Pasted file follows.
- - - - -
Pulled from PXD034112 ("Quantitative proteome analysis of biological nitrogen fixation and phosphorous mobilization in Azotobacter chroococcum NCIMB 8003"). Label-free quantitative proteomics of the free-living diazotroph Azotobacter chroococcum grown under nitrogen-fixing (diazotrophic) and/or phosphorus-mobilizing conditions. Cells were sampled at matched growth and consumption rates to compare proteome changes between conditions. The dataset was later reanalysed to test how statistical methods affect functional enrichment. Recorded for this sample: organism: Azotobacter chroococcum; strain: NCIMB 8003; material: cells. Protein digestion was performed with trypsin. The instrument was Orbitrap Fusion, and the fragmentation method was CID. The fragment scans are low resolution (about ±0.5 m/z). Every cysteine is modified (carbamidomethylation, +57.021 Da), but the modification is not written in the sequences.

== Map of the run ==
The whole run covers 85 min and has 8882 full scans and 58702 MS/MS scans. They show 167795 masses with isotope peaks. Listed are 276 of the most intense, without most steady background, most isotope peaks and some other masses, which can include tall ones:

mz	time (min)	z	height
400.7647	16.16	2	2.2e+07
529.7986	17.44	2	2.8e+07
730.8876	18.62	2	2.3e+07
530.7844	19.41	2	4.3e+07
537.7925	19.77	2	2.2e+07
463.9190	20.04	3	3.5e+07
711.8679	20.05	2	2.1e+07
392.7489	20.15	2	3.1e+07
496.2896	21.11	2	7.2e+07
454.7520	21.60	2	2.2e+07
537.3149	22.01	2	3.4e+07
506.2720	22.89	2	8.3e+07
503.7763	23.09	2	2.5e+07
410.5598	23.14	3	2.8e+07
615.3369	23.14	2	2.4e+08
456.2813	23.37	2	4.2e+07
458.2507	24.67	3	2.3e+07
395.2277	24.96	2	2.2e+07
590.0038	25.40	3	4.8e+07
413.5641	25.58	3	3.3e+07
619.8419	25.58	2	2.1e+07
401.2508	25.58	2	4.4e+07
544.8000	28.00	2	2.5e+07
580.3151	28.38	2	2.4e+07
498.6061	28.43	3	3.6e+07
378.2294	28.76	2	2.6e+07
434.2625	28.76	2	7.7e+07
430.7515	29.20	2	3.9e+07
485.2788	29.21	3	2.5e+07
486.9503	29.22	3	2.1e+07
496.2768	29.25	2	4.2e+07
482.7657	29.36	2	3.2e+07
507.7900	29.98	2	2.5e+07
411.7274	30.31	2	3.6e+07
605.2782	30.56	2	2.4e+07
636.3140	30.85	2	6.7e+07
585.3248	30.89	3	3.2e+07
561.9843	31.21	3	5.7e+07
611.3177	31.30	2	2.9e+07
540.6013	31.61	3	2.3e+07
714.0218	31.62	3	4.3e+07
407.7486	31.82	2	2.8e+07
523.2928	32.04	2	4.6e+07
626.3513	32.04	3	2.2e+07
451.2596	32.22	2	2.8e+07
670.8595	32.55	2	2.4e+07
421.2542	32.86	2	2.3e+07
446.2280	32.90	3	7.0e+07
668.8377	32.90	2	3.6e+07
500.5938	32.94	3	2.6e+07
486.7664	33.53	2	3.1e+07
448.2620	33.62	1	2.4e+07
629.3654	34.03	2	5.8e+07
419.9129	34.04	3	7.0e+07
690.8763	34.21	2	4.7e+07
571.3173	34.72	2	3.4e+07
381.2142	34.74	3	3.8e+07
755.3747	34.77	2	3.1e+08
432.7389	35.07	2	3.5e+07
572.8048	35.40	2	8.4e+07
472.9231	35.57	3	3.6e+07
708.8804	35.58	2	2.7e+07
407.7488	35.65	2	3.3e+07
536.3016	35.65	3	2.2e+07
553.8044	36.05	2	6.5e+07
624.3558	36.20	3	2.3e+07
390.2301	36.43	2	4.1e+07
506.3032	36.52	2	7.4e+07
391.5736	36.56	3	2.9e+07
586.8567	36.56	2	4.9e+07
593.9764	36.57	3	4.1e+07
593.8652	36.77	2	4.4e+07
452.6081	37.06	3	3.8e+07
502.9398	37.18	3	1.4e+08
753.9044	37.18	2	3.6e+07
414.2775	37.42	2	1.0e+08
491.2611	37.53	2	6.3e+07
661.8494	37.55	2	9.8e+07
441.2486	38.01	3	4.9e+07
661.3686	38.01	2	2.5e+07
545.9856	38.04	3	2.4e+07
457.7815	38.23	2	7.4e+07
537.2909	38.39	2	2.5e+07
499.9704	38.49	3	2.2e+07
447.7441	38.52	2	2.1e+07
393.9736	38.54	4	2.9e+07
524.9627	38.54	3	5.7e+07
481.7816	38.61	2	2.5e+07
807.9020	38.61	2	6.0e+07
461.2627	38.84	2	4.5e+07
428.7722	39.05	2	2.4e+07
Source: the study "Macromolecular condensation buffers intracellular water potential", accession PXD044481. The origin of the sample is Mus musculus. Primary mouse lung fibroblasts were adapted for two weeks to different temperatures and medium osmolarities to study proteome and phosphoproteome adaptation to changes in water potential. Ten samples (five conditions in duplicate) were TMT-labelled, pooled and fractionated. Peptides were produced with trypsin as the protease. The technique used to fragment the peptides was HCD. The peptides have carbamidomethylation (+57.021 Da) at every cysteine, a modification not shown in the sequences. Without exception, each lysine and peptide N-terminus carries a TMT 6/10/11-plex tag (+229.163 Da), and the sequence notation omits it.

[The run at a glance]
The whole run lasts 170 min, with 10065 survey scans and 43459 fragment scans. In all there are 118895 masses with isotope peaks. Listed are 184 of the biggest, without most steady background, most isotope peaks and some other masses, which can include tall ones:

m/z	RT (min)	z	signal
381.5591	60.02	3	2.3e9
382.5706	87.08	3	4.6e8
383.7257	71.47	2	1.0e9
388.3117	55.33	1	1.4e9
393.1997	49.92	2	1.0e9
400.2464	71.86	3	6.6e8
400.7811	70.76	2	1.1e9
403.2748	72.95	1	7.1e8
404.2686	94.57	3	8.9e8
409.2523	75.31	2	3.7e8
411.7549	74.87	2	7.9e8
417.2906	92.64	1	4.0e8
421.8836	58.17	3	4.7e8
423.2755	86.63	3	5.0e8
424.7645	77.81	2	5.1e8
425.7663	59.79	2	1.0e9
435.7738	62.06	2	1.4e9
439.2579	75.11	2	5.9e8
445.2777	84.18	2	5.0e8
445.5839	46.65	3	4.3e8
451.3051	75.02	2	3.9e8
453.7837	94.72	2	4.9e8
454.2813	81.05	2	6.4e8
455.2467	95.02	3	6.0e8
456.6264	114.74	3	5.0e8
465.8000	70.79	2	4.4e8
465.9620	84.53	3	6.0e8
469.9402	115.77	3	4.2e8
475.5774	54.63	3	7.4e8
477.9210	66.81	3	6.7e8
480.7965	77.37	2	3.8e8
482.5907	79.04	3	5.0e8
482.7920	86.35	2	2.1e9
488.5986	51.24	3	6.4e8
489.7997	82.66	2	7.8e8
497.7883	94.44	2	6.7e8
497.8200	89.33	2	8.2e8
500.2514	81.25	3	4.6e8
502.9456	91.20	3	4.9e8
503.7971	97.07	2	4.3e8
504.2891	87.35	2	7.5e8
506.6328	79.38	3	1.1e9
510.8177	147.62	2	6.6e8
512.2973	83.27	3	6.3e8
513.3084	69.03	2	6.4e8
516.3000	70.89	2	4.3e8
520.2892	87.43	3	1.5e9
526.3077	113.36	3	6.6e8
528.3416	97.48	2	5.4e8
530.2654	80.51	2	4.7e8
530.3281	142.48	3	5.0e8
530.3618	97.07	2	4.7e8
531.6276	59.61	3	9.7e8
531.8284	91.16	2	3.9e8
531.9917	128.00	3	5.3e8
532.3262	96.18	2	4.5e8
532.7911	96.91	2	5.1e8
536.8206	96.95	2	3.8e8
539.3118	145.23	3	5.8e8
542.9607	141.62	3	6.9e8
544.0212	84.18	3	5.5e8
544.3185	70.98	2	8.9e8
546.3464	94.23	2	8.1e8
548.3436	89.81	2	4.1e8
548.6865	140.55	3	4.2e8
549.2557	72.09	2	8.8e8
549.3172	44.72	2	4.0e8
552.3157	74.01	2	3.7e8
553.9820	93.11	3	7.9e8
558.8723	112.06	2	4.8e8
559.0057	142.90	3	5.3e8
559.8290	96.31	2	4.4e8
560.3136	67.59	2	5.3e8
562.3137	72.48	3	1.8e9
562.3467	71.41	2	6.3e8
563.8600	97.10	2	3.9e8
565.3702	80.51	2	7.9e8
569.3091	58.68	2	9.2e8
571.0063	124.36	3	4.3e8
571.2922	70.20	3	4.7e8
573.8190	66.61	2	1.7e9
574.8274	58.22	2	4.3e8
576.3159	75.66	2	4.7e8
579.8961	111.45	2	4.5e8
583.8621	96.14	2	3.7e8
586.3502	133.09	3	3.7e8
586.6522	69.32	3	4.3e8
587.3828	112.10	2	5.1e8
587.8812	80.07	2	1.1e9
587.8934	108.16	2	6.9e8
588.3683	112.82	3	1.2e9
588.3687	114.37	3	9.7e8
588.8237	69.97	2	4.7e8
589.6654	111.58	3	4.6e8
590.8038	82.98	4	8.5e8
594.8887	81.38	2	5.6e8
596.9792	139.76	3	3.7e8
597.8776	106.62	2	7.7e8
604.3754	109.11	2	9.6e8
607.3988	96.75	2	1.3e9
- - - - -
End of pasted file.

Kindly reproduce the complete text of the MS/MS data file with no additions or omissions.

Pulled from PXD034112 ("Quantitative proteome analysis of biological nitrogen fixation and phosphorous mobilization in Azotobacter chroococcum NCIMB 8003"). Label-free quantitative proteomics of the free-living diazotroph Azotobacter chroococcum grown under nitrogen-fixing (diazotrophic) and/or phosphorus-mobilizing conditions. Cells were sampled at matched growth and consumption rates to compare proteome changes between conditions. The dataset was later reanalysed to test how statistical methods affect functional enrichment. Recorded for this sample: organism: Azotobacter chroococcum; strain: NCIMB 8003; material: cells. Protein digestion was performed with trypsin. The instrument was Orbitrap Fusion, and the fragmentation method was CID. The fragment scans are low resolution (about ±0.5 m/z). Every cysteine is modified (carbamidomethylation, +57.021 Da), but the modification is not written in the sequences.

== Map of the run ==
The whole run covers 85 min and has 8882 full scans and 58702 MS/MS scans. They show 167795 masses with isotope peaks. Listed are 276 of the most intense, without most steady background, most isotope peaks and some other masses, which can include tall ones:

mz	time (min)	z	height
400.7647	16.16	2	2.2e+07
529.7986	17.44	2	2.8e+07
730.8876	18.62	2	2.3e+07
530.7844	19.41	2	4.3e+07
537.7925	19.77	2	2.2e+07
463.9190	20.04	3	3.5e+07
711.8679	20.05	2	2.1e+07
392.7489	20.15	2	3.1e+07
496.2896	21.11	2	7.2e+07
454.7520	21.60	2	2.2e+07
537.3149	22.01	2	3.4e+07
506.2720	22.89	2	8.3e+07
503.7763	23.09	2	2.5e+07
410.5598	23.14	3	2.8e+07
615.3369	23.14	2	2.4e+08
456.2813	23.37	2	4.2e+07
458.2507	24.67	3	2.3e+07
395.2277	24.96	2	2.2e+07
590.0038	25.40	3	4.8e+07
413.5641	25.58	3	3.3e+07
619.8419	25.58	2	2.1e+07
401.2508	25.58	2	4.4e+07
544.8000	28.00	2	2.5e+07
580.3151	28.38	2	2.4e+07
498.6061	28.43	3	3.6e+07
378.2294	28.76	2	2.6e+07
434.2625	28.76	2	7.7e+07
430.7515	29.20	2	3.9e+07
485.2788	29.21	3	2.5e+07
486.9503	29.22	3	2.1e+07
496.2768	29.25	2	4.2e+07
482.7657	29.36	2	3.2e+07
507.7900	29.98	2	2.5e+07
411.7274	30.31	2	3.6e+07
605.2782	30.56	2	2.4e+07
636.3140	30.85	2	6.7e+07
585.3248	30.89	3	3.2e+07
561.9843	31.21	3	5.7e+07
611.3177	31.30	2	2.9e+07
540.6013	31.61	3	2.3e+07
714.0218	31.62	3	4.3e+07
407.7486	31.82	2	2.8e+07
523.2928	32.04	2	4.6e+07
626.3513	32.04	3	2.2e+07
451.2596	32.22	2	2.8e+07
670.8595	32.55	2	2.4e+07
421.2542	32.86	2	2.3e+07
446.2280	32.90	3	7.0e+07
668.8377	32.90	2	3.6e+07
500.5938	32.94	3	2.6e+07
486.7664	33.53	2	3.1e+07
448.2620	33.62	1	2.4e+07
629.3654	34.03	2	5.8e+07
419.9129	34.04	3	7.0e+07
690.8763	34.21	2	4.7e+07
571.3173	34.72	2	3.4e+07
381.2142	34.74	3	3.8e+07
755.3747	34.77	2	3.1e+08
432.7389	35.07	2	3.5e+07
572.8048	35.40	2	8.4e+07
472.9231	35.57	3	3.6e+07
708.8804	35.58	2	2.7e+07
407.7488	35.65	2	3.3e+07
536.3016	35.65	3	2.2e+07
553.8044	36.05	2	6.5e+07
624.3558	36.20	3	2.3e+07
390.2301	36.43	2	4.1e+07
506.3032	36.52	2	7.4e+07
391.5736	36.56	3	2.9e+07
586.8567	36.56	2	4.9e+07
593.9764	36.57	3	4.1e+07
593.8652	36.77	2	4.4e+07
452.6081	37.06	3	3.8e+07
502.9398	37.18	3	1.4e+08
753.9044	37.18	2	3.6e+07
414.2775	37.42	2	1.0e+08
491.2611	37.53	2	6.3e+07
661.8494	37.55	2	9.8e+07
441.2486	38.01	3	4.9e+07
661.3686	38.01	2	2.5e+07
545.9856	38.04	3	2.4e+07
457.7815	38.23	2	7.4e+07
537.2909	38.39	2	2.5e+07
499.9704	38.49	3	2.2e+07
447.7441	38.52	2	2.1e+07
393.9736	38.54	4	2.9e+07
524.9627	38.54	3	5.7e+07
481.7816	38.61	2	2.5e+07
807.9020	38.61	2	6.0e+07
461.2627	38.84	2	4.5e+07
428.7722	39.05	2	2.4e+07
Source: the study "Macromolecular condensation buffers intracellular water potential", accession PXD044481. The origin of the sample is Mus musculus. Primary mouse lung fibroblasts were adapted for two weeks to different temperatures and medium osmolarities to study proteome and phosphoproteome adaptation to changes in water potential. Ten samples (five conditions in duplicate) were TMT-labelled, pooled and fractionated. Peptides were produced with trypsin as the protease. The technique used to fragment the peptides was HCD. The peptides have carbamidomethylation (+57.021 Da) at every cysteine, a modification not shown in the sequences. Without exception, each lysine and peptide N-terminus carries a TMT 6/10/11-plex tag (+229.163 Da), and the sequence notation omits it.

[The run at a glance]
The whole run lasts 170 min, with 10065 survey scans and 43459 fragment scans. In all there are 118895 masses with isotope peaks. Listed are 184 of the biggest, without most steady background, most isotope peaks and some other masses, which can include tall ones:

m/z	RT (min)	z	signal
381.5591	60.02	3	2.3e9
382.5706	87.08	3	4.6e8
383.7257	71.47	2	1.0e9
388.3117	55.33	1	1.4e9
393.1997	49.92	2	1.0e9
400.2464	71.86	3	6.6e8
400.7811	70.76	2	1.1e9
403.2748	72.95	1	7.1e8
404.2686	94.57	3	8.9e8
409.2523	75.31	2	3.7e8
411.7549	74.87	2	7.9e8
417.2906	92.64	1	4.0e8
421.8836	58.17	3	4.7e8
423.2755	86.63	3	5.0e8
424.7645	77.81	2	5.1e8
425.7663	59.79	2	1.0e9
435.7738	62.06	2	1.4e9
439.2579	75.11	2	5.9e8
445.2777	84.18	2	5.0e8
445.5839	46.65	3	4.3e8
451.3051	75.02	2	3.9e8
453.7837	94.72	2	4.9e8
454.2813	81.05	2	6.4e8
455.2467	95.02	3	6.0e8
456.6264	114.74	3	5.0e8
465.8000	70.79	2	4.4e8
465.9620	84.53	3	6.0e8
469.9402	115.77	3	4.2e8
475.5774	54.63	3	7.4e8
477.9210	66.81	3	6.7e8
480.7965	77.37	2	3.8e8
482.5907	79.04	3	5.0e8
482.7920	86.35	2	2.1e9
488.5986	51.24	3	6.4e8
489.7997	82.66	2	7.8e8
497.7883	94.44	2	6.7e8
497.8200	89.33	2	8.2e8
500.2514	81.25	3	4.6e8
502.9456	91.20	3	4.9e8
503.7971	97.07	2	4.3e8
504.2891	87.35	2	7.5e8
506.6328	79.38	3	1.1e9
510.8177	147.62	2	6.6e8
512.2973	83.27	3	6.3e8
513.3084	69.03	2	6.4e8
516.3000	70.89	2	4.3e8
520.2892	87.43	3	1.5e9
526.3077	113.36	3	6.6e8
528.3416	97.48	2	5.4e8
530.2654	80.51	2	4.7e8
530.3281	142.48	3	5.0e8
530.3618	97.07	2	4.7e8
531.6276	59.61	3	9.7e8
531.8284	91.16	2	3.9e8
531.9917	128.00	3	5.3e8
532.3262	96.18	2	4.5e8
532.7911	96.91	2	5.1e8
536.8206	96.95	2	3.8e8
539.3118	145.23	3	5.8e8
542.9607	141.62	3	6.9e8
544.0212	84.18	3	5.5e8
544.3185	70.98	2	8.9e8
546.3464	94.23	2	8.1e8
548.3436	89.81	2	4.1e8
548.6865	140.55	3	4.2e8
549.2557	72.09	2	8.8e8
549.3172	44.72	2	4.0e8
552.3157	74.01	2	3.7e8
553.9820	93.11	3	7.9e8
558.8723	112.06	2	4.8e8
559.0057	142.90	3	5.3e8
559.8290	96.31	2	4.4e8
560.3136	67.59	2	5.3e8
562.3137	72.48	3	1.8e9
562.3467	71.41	2	6.3e8
563.8600	97.10	2	3.9e8
565.3702	80.51	2	7.9e8
569.3091	58.68	2	9.2e8
571.0063	124.36	3	4.3e8
571.2922	70.20	3	4.7e8
573.8190	66.61	2	1.7e9
574.8274	58.22	2	4.3e8
576.3159	75.66	2	4.7e8
579.8961	111.45	2	4.5e8
583.8621	96.14	2	3.7e8
586.3502	133.09	3	3.7e8
586.6522	69.32	3	4.3e8
587.3828	112.10	2	5.1e8
587.8812	80.07	2	1.1e9
587.8934	108.16	2	6.9e8
588.3683	112.82	3	1.2e9
588.3687	114.37	3	9.7e8
588.8237	69.97	2	4.7e8
589.6654	111.58	3	4.6e8
590.8038	82.98	4	8.5e8
594.8887	81.38	2	5.6e8
596.9792	139.76	3	3.7e8
597.8776	106.62	2	7.7e8
604.3754	109.11	2	9.6e8
607.3988	96.75	2	1.3e9